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Mungoshi: A historical perspective

By Phyllis Johnson

Charles Mungoshi, what a very special, complex, innovative, creative person you were, and that rubbed off on all of us who knew you or read your work. You shared your knowledge and deep understanding of people, we will miss that. We will miss you… as people and as a country.

Mungoshi was an iconic author of so many books in English and in Shona, telling the stories of culture and traditional life as it was and as it came to be, with iconic titles such as Waiting for the Rain, Coming of the Dry Season and Kunyarara Hakusi Kutaura, that shaped knowledge through literature and in the struggle for education before and after independence.

His first two books written before independence, including Some Kinds of Wounds, were banned by the colonial regime, and his post-independence writing became part of the struggle to build a nation.

Mungoshi wrote through the 1980s and 1990s and past the millennium, and reaped many national and international awards, but one of his greatest contributions was in the education sector. Anyone who went to school in the years after independence knows Mungoshi’s name and his work.

Waiting for the Rain led the struggle to reform education post-independence from the whites-only system inherited from Rhodesia that included European literature but no African literature.

This was the first title by an African writer approved as a set book in post-independence education in Zimbabwe.

Mungoshi was the first African writer on the curriculum, through the work of the late David Martin, his publisher, and the late Toby Moyana in the Ministry of Education.

What a struggle it was, but they were successful, and Mungoshi was followed into the curriculum by Chinua Achebe, Ngugi wa Thi’ongo, Dambudzo Marechera and Tsitsi Dangarembga, among others.

When I went with him to the airport later to receive the then leading African literary figure, Achebe from Nigeria, as guest of honour for the third Zimbabwe International Book Fair, we found that all customs and immigration staff knew Achebe’s work by then and received him as a visiting dignitary. And they revered Mungoshi.

Mungoshi was multi-talented, as a writer, editor and mentor.

He was a director and literary editor of a publishing house for the first decade after independence, and he played a key role in bringing other literature from Africa to be published in the country, and to stimulate some new and emerging literature.

He always wanted books that could be read on the buses, and in this way he was ahead of his time. Then there was nothing to read on the buses, now reading is from the phones.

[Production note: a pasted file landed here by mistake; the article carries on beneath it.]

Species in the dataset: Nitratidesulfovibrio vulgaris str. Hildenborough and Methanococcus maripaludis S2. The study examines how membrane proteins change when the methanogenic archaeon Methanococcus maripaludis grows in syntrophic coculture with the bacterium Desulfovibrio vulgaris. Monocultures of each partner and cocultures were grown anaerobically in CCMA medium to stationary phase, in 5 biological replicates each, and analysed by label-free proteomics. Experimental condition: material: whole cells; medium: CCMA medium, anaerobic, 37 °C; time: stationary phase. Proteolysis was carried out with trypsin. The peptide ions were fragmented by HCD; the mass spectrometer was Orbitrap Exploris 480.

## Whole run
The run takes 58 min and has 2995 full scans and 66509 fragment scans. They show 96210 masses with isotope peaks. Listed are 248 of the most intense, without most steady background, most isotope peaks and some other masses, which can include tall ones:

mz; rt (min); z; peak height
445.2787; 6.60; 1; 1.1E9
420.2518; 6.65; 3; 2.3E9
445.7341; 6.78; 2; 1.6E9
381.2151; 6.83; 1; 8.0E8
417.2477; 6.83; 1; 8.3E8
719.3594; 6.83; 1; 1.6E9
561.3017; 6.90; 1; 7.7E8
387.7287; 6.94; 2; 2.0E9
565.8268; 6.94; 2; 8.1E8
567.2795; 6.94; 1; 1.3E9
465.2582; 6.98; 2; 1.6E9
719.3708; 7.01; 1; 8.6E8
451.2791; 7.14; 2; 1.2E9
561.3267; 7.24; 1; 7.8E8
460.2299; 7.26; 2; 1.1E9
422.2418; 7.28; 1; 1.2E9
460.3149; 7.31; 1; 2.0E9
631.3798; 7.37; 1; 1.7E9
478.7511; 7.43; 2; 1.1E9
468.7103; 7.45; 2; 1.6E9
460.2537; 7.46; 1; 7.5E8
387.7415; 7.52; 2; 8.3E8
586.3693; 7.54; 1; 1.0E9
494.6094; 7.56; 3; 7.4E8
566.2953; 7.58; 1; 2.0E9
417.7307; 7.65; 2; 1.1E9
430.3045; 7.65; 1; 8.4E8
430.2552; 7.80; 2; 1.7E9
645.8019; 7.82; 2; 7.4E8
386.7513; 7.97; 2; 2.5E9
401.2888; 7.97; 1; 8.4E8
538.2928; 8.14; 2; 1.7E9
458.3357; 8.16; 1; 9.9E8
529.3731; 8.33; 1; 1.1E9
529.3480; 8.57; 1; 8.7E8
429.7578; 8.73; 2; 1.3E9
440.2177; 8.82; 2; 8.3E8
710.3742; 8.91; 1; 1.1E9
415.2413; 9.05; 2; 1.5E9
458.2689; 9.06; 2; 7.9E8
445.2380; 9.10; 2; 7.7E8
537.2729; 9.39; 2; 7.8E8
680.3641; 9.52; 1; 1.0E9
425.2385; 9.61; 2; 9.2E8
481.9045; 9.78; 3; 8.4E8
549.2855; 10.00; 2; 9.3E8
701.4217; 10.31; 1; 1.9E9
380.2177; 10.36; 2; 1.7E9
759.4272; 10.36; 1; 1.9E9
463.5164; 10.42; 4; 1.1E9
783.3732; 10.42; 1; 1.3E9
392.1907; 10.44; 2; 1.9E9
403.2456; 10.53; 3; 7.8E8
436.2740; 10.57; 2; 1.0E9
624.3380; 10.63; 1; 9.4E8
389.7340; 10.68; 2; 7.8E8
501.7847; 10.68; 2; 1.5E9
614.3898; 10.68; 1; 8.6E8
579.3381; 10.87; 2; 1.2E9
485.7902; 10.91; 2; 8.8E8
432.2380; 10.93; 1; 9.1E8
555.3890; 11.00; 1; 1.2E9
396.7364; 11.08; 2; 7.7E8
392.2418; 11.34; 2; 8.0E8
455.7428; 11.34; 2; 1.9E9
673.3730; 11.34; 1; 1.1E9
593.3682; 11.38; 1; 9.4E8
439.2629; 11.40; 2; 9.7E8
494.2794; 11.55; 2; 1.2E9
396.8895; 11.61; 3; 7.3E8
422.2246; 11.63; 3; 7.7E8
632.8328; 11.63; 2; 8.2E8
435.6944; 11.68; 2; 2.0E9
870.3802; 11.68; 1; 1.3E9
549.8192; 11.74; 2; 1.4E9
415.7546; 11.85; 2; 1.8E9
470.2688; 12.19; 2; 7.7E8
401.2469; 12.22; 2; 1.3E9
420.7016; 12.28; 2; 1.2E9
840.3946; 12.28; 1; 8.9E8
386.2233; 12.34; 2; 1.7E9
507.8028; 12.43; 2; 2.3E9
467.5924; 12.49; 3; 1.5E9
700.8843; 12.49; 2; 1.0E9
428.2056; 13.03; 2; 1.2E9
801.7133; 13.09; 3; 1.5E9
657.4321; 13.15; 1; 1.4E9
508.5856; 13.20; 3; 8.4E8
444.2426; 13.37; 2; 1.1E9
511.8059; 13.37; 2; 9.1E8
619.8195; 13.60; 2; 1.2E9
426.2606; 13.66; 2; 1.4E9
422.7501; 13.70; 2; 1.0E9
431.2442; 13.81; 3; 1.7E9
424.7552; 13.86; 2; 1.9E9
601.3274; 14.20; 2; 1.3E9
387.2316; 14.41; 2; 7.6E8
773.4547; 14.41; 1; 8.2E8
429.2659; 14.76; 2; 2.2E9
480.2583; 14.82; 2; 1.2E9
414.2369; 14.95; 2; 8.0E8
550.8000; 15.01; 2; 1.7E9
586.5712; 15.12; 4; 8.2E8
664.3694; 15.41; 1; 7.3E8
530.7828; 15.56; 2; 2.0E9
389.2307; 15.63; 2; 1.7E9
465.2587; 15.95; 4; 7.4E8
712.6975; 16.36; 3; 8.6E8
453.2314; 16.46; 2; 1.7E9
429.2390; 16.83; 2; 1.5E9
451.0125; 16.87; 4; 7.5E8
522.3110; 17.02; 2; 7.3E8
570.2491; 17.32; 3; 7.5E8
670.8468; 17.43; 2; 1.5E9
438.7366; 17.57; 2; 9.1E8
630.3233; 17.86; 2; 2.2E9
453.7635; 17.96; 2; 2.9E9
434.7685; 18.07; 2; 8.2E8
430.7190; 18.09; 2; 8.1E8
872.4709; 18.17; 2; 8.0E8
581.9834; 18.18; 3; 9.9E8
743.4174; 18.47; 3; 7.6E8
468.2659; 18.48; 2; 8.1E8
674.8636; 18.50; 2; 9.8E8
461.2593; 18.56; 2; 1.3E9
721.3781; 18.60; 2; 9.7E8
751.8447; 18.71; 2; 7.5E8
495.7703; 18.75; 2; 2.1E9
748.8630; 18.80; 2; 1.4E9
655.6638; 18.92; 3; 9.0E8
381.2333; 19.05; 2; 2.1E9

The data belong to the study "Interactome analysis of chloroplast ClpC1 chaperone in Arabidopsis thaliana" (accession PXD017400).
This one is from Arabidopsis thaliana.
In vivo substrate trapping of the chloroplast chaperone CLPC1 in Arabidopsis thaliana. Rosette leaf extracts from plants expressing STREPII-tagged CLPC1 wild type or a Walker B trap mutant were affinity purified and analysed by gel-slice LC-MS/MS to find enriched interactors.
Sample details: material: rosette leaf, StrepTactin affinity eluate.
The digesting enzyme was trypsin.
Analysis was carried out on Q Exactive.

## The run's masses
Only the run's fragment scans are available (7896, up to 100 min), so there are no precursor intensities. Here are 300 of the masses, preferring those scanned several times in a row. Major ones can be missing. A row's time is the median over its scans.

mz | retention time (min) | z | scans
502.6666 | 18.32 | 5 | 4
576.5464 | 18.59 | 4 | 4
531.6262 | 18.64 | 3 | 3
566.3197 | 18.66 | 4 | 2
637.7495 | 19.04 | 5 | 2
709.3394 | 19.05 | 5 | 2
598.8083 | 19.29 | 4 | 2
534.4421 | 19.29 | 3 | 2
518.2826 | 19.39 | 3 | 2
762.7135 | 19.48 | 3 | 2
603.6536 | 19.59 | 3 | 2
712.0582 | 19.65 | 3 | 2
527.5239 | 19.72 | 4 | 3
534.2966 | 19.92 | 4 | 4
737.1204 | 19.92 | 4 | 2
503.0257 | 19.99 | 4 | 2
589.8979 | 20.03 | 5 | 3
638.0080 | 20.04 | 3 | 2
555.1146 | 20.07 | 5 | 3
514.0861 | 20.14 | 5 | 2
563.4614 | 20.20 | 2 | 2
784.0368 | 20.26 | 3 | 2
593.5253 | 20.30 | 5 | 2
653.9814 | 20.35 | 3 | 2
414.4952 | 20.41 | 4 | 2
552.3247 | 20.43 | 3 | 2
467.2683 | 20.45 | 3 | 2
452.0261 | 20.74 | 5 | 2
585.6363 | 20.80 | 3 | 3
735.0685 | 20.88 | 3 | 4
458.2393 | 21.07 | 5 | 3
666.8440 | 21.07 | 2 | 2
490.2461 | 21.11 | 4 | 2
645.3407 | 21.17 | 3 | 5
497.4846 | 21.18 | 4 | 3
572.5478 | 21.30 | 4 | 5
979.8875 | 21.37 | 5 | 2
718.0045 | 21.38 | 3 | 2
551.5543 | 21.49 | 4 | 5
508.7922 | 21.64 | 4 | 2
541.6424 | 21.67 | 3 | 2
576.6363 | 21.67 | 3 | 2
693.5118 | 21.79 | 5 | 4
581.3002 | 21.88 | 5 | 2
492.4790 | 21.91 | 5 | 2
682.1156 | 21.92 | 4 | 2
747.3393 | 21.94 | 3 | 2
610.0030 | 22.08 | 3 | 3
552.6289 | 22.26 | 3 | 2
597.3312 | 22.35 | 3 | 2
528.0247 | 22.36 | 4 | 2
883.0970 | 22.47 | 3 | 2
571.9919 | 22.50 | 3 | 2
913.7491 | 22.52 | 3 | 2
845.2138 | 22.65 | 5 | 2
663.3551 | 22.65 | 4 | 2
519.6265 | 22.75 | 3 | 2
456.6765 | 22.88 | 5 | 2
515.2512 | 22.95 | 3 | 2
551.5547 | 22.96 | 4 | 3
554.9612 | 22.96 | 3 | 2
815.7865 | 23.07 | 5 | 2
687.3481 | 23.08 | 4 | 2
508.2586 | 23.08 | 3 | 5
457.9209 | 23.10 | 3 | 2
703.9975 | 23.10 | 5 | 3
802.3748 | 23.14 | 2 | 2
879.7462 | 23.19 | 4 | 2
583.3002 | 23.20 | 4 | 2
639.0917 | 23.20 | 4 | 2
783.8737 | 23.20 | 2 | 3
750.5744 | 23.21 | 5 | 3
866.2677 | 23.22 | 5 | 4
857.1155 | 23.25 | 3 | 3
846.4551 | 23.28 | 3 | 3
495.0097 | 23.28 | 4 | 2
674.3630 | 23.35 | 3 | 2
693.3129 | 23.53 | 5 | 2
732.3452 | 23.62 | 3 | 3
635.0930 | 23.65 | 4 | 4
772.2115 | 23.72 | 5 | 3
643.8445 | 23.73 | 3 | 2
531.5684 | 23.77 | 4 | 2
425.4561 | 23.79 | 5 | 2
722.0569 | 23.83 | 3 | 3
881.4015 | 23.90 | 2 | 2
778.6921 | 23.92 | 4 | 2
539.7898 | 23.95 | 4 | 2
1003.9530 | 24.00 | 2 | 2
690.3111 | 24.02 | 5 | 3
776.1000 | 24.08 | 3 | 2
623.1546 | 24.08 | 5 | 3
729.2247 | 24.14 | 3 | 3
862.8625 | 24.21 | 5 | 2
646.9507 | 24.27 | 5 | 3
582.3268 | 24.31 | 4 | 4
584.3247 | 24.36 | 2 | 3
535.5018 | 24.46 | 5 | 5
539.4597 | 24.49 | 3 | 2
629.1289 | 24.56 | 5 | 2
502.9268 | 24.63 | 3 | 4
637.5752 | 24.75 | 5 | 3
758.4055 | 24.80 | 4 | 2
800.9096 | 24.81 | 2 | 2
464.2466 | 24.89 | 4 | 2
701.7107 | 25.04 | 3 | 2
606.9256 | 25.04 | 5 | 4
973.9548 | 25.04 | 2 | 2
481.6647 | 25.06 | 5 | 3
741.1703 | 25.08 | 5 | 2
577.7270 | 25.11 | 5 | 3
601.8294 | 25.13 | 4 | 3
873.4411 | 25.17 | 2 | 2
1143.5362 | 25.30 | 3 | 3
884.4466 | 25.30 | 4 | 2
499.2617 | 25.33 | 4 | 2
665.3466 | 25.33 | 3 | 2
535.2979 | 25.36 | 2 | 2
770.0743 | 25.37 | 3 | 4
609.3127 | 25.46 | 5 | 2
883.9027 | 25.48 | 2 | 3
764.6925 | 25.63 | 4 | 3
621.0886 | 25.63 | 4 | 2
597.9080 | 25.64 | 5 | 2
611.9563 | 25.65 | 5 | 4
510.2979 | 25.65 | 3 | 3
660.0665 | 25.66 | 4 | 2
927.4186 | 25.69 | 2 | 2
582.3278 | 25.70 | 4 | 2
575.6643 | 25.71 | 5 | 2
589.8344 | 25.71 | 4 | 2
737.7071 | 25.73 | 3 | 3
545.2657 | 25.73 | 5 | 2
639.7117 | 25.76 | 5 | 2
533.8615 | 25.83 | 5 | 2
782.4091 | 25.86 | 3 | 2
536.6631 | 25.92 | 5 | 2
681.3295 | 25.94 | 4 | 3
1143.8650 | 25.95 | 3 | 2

Mungoshi was one of the founders of the Zimbabwe International Book Fair (ZIBF) in 1983, and the forerunner of the accompanying Indaba for writers, which began with workshops for writers from across the continent.

He helped to begin to bridge the literary gap in Africa through supporting translations of novels from French and Portuguese into English.

He was disturbed that African writers could not communicate directly with each other across the language divide, and he experienced that directly in trying to communicate with French-speaking writers from West Africa.

In another airport visit for the ZIBF, he received Jean-Marie Adiaffi from Ivory Coast, presented to him his book translated to English, and they laughed together when Adiaffi told him, “Now I have written a book I cannot read”, an issue they both took very seriously.

Mungoshi was writer in residence for a while at University of Zimbabwe, and was awarded an honorary degree from the same institution.

Mungoshi had his strengths and weaknesses, and his own way of doing things, but whatever he did or wrote, it was always for love of people. He revered his readers.

He had a career spanning almost 50 years, and it takes many people to tell his story, thus this is only a small part of his history.

He would want only to be known as writer, he was a story-teller, a teller of stories and he was the best.

He could not have made a better choice of wife, life partner and soulmate than Jesesi, a talented actor in her own right.

Charles, Jesesi and your loving family cared for you when you became ill and kept you with us for a few extra years when you could have gone away earlier. Thanks for everything, Mungoshi. We love you.

l Phyllis Johnson is a journalist, historian and author as well as founder of the Southern African Research and Documentation Centre — a Harare-based independent regional knowledge resource centre established in 1985 to strengthen regional policy perspectives and track implementation. She is popularly known for the book titled The Struggle for Zimbabwe, which she co-authored with her late partner David Martin.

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